Insolvency and Bankruptcy Code: Why do we need it now?

India does not have a single bankruptcy code as of yet. What we have are age-old laws which are in conflict with each other. Lack of an insolvency and bankruptcy code had proved costly for the creditors (mainly banks) in many cases like the recent Kingfisher Airlines case. The Insolvency and Bankruptcy Code seeks to create a unified framework to resolve insolvency and bankruptcy in India.

The Code covers insolvency, liquidation, voluntary liquidation and bankruptcy. The bill makes it easier for weak companies to exit or restructure their businesses. The code seeks to amend 11 laws, including the Companies Act, 2013 and the Sick Industrial Companies (Special Provisions) Repeal Act, 2003.

Latest status: The Insolvency and Bankruptcy Code 2016 was introduced in the Lok Sabha by Finance Minister Arun Jaitley in December 2015 and the JPC’s report is expected next week. The new Code is based on the report of the committee which studied the matter (Bankruptcy Law Reform Committee).

What are Insolvency and Bankruptcy?

Insolvency is the situation where the debtor is not in a position to pay back the creditor. For a corporate firm, the signs of this could be a slow-down in sales, missing of payment deadlines etc. Bankruptcy is the legal declaration of Insolvency. So the former is a financial condition and latter is a legal position. All insolvencies need not lead to bankruptcy. The new code has a sequential procedure of Insolvency resolution, failing which, it leads to Bankruptcy (following liquidation of assets).

Why do we need such a code?

Insolvency and Bankruptcy Code

  1. Such a unified code is essential because currently the issue is handled under at least 13 different laws. This code seeks to replace the Presidency Towns Insolvency Act, 1909 and Provincial Insolvency Act, 1920. In addition, it seeks to amend 11 laws, including the Companies Act, 2013, Recovery of Debts Due to Banks and Financial Institutions Act, 1993 and Sick Industrial Companies (Special Provisions) Repeal Act, 2003, among others.
  2. Earlier, if a company defaults, there were at least four different legal routes available to the debtors and creditors. This could lead to multiple negotiations, multiple penalties etc. for the debtor, compounding his plight.
  3. Such parallel proceedings had also given rise to numerous instances of conflict between the laws. Four different agencies, the high courts, the Company Law Board, the Board for Industrial and Financial Reconstruction (BIFR), and the Debt Recovery Tribunals (DRTs) have overlapping jurisdiction, giving rise to the potential of systemic delays and complexities in the process. This new bill addresses these issues, by bringing in a new uniform Code.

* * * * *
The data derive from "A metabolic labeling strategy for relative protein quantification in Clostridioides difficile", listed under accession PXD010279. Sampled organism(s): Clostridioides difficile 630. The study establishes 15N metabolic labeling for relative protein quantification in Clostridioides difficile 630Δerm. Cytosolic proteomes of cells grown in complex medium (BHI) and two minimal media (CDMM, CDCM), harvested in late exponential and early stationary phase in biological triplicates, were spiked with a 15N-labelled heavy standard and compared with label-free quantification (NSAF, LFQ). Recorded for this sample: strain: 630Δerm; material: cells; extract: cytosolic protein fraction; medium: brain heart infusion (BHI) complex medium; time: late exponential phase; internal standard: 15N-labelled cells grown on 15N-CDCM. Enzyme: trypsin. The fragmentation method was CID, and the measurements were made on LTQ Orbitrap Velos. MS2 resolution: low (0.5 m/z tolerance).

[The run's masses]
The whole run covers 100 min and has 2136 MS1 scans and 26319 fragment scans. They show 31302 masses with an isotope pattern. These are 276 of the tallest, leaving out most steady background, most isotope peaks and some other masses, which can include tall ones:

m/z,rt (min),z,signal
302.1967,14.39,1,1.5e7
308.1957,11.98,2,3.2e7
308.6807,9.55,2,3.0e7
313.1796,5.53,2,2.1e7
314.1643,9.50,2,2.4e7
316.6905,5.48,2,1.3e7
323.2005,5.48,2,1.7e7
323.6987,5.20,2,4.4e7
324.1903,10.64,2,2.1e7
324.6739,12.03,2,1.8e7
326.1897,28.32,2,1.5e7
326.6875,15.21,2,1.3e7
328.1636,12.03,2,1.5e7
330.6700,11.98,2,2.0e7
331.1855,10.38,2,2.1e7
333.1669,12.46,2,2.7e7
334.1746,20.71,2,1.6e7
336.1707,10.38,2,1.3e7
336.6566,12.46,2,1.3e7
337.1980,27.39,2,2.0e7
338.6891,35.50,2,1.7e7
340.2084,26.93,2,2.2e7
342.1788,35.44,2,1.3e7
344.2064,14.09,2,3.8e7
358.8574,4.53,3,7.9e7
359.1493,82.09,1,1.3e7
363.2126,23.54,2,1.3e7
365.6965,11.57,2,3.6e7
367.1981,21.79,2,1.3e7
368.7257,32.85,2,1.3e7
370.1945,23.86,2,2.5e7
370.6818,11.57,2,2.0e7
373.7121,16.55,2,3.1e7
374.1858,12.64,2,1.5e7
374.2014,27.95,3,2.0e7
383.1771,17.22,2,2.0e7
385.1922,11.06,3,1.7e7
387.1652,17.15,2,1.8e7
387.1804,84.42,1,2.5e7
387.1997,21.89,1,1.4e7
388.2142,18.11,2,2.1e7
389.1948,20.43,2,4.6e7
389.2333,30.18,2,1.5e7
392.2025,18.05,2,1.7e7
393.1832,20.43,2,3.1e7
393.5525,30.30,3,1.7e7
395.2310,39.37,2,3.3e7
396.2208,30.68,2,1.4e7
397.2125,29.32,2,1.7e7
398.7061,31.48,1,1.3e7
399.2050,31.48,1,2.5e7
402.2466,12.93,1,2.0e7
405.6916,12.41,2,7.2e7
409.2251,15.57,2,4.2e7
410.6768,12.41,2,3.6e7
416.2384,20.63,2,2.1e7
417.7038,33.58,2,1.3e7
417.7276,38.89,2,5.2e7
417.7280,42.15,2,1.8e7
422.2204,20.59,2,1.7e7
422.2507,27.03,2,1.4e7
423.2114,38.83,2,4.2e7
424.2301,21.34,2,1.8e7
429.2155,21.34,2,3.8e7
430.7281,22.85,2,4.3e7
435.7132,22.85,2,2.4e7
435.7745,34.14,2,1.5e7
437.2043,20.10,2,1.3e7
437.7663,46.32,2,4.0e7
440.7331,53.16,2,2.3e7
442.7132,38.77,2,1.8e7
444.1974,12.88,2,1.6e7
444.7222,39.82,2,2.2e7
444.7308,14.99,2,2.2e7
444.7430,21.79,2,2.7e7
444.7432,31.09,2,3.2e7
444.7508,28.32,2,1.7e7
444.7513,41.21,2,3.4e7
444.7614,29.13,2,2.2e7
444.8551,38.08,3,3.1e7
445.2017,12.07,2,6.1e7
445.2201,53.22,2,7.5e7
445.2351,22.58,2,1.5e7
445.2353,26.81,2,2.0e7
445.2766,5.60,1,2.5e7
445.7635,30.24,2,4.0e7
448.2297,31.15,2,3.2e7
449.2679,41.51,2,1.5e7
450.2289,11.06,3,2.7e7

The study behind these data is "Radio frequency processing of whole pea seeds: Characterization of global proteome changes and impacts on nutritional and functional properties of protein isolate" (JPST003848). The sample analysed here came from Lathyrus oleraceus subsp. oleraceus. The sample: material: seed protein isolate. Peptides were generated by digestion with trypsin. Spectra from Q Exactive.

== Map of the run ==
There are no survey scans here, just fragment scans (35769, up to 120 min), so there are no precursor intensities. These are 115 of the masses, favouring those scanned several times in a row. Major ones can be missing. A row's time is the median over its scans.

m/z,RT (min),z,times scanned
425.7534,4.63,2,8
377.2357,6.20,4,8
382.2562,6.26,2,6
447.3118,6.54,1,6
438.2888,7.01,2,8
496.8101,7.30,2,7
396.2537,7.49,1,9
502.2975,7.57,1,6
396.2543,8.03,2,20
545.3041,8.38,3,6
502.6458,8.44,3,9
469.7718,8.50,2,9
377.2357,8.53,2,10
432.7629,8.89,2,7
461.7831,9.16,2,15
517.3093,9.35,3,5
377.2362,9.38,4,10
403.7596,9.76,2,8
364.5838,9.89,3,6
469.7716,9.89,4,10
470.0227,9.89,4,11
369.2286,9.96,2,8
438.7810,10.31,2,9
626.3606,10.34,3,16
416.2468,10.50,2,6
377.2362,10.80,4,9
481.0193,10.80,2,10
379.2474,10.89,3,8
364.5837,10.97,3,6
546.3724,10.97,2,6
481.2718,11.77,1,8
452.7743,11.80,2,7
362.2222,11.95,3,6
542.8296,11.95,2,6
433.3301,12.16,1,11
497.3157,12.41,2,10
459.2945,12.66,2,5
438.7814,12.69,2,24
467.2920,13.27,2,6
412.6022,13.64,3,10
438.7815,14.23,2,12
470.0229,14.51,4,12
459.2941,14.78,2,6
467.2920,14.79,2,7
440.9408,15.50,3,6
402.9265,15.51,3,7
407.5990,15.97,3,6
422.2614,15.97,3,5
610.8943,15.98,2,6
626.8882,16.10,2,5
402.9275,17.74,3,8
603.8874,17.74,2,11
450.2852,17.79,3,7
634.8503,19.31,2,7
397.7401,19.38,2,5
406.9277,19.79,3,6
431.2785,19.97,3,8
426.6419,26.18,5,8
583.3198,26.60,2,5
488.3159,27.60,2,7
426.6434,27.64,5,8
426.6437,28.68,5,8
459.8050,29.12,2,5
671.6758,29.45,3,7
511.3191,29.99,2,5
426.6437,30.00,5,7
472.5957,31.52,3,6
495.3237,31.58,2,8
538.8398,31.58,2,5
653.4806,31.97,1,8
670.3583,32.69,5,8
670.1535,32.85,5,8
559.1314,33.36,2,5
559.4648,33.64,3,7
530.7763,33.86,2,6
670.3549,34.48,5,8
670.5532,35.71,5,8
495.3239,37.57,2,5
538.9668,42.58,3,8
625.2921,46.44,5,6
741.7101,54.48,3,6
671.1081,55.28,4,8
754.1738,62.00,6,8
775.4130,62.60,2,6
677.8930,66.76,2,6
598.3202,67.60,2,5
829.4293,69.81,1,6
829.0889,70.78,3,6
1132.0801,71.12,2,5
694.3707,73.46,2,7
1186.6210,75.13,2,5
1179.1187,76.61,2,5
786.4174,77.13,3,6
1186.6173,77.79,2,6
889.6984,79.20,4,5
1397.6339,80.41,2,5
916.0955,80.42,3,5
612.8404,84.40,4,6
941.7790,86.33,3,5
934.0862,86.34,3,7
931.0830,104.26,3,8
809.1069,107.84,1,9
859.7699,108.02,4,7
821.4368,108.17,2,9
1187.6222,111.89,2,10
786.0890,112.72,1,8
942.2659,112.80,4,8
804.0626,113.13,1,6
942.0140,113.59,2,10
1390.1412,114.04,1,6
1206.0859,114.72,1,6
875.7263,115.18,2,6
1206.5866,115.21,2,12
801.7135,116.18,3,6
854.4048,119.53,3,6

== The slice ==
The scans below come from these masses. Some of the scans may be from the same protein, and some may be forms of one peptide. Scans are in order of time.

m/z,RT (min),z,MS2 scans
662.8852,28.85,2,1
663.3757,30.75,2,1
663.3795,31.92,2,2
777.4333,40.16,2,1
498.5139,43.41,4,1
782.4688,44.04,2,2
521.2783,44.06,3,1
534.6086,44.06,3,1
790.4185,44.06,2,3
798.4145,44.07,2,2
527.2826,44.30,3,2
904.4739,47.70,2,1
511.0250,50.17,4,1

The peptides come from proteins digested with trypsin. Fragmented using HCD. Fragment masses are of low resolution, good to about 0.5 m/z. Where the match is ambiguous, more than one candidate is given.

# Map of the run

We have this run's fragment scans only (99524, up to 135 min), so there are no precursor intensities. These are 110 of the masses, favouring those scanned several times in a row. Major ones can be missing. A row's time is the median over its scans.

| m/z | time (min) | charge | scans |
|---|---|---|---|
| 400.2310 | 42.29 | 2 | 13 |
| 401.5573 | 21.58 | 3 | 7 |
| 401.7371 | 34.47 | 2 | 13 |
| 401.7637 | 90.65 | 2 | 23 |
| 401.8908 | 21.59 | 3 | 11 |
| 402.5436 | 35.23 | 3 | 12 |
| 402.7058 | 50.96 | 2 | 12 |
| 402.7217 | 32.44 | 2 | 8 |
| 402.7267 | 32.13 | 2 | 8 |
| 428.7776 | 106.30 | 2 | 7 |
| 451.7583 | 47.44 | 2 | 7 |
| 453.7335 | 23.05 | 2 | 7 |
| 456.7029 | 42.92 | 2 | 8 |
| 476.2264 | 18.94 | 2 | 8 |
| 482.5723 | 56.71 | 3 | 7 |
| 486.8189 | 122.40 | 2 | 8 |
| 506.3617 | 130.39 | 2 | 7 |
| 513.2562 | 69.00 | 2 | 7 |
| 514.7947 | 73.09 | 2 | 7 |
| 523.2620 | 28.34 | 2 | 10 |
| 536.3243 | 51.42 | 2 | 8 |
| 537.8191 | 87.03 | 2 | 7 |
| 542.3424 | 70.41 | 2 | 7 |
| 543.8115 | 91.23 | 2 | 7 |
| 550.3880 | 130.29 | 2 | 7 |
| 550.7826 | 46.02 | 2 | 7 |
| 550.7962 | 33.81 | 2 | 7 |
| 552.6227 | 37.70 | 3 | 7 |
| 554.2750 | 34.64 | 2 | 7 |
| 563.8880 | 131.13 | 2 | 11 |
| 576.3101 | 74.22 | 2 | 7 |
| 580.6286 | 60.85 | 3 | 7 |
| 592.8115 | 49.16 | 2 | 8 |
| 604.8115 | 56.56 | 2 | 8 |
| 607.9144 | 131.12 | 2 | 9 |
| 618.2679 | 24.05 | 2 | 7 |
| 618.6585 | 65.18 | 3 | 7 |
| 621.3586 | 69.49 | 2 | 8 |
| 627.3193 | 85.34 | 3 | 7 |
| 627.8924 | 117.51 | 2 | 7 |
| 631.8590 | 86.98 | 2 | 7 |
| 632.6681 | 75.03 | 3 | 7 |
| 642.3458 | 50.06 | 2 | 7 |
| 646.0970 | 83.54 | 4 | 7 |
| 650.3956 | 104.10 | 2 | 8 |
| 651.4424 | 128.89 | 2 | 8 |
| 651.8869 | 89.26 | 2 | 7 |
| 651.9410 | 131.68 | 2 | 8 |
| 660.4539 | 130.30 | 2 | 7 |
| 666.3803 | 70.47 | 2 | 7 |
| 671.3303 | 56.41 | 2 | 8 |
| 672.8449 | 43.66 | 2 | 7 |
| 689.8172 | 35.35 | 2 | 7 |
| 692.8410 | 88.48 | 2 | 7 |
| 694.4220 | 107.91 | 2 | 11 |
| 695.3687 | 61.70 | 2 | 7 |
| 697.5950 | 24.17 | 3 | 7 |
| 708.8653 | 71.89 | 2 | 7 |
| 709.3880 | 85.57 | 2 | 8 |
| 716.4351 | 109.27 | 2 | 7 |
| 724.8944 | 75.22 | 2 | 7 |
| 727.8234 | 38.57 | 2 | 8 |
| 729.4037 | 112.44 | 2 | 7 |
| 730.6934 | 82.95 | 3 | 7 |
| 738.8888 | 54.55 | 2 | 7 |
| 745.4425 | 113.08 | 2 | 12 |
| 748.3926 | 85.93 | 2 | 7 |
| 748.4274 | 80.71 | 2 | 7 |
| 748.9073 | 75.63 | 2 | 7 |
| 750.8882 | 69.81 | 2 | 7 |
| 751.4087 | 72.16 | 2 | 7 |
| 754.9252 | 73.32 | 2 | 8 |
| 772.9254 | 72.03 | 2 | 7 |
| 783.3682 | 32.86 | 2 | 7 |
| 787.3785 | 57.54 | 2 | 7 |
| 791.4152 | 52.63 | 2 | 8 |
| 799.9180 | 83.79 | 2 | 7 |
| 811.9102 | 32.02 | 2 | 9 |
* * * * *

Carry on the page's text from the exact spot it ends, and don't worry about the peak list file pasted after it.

4. Current insolvency proceedings take months, if not years (average time: 4 years). This delay can acutely devalue the assets involved, thus making the insolvency negotiations redundant.
  5. The current disposition involves the institution of official liquidator, which is prone to red-tapeism, chronic corruption, and nepotism. The new code seeks to keep the role of the adjudicator to the minimum.
  6. Currently, only 25% of the asset value is recovered by the creditors even after the liquidation process.
  7. All these compounded to the pitiable position our Public Sector Banks find themselves in. Rising NPAs and mounting Stressed Assets have also eroded their profits, as the recent SBI reports point out. The easing of liquidation process can help the banks recover a lot of bad debts.
  8. India fares poorly in the Ease of Doing Business index of World Bank. Easiness of Exit is an important parameter in this index. The present morass of laws doesn’t help in easing the exit of trouble-prone entities.
  9. According to World Bank data, it takes more than four years to wind up an ailing company in India, almost twice as long as it does in China.
  10. Just like the US Bankruptcy Code that provides for fairly quick liquidation or reorganisation of business, India too need a new code which will prevent the economy from tumbling southwards.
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Current insolvency mechanisms or laws (which obviously didn’t work well!)

  • Securitisation and Enforcement of Security.
  • Corporate Debt Restructuring or CDR.
  • Sick Industrial Companies Act or SICA

Insolvency Proceedings: Companies vs Individuals

The code will apply to all sort of business entities including corporate companies, partnerships, limited liability partnerships, individuals etc. Broadly the insolvency proceedings or the Insolvency Resolution Process (IRP) can be classified into two streams:

  1. Companies and Limited Liability Partnerships (LLP):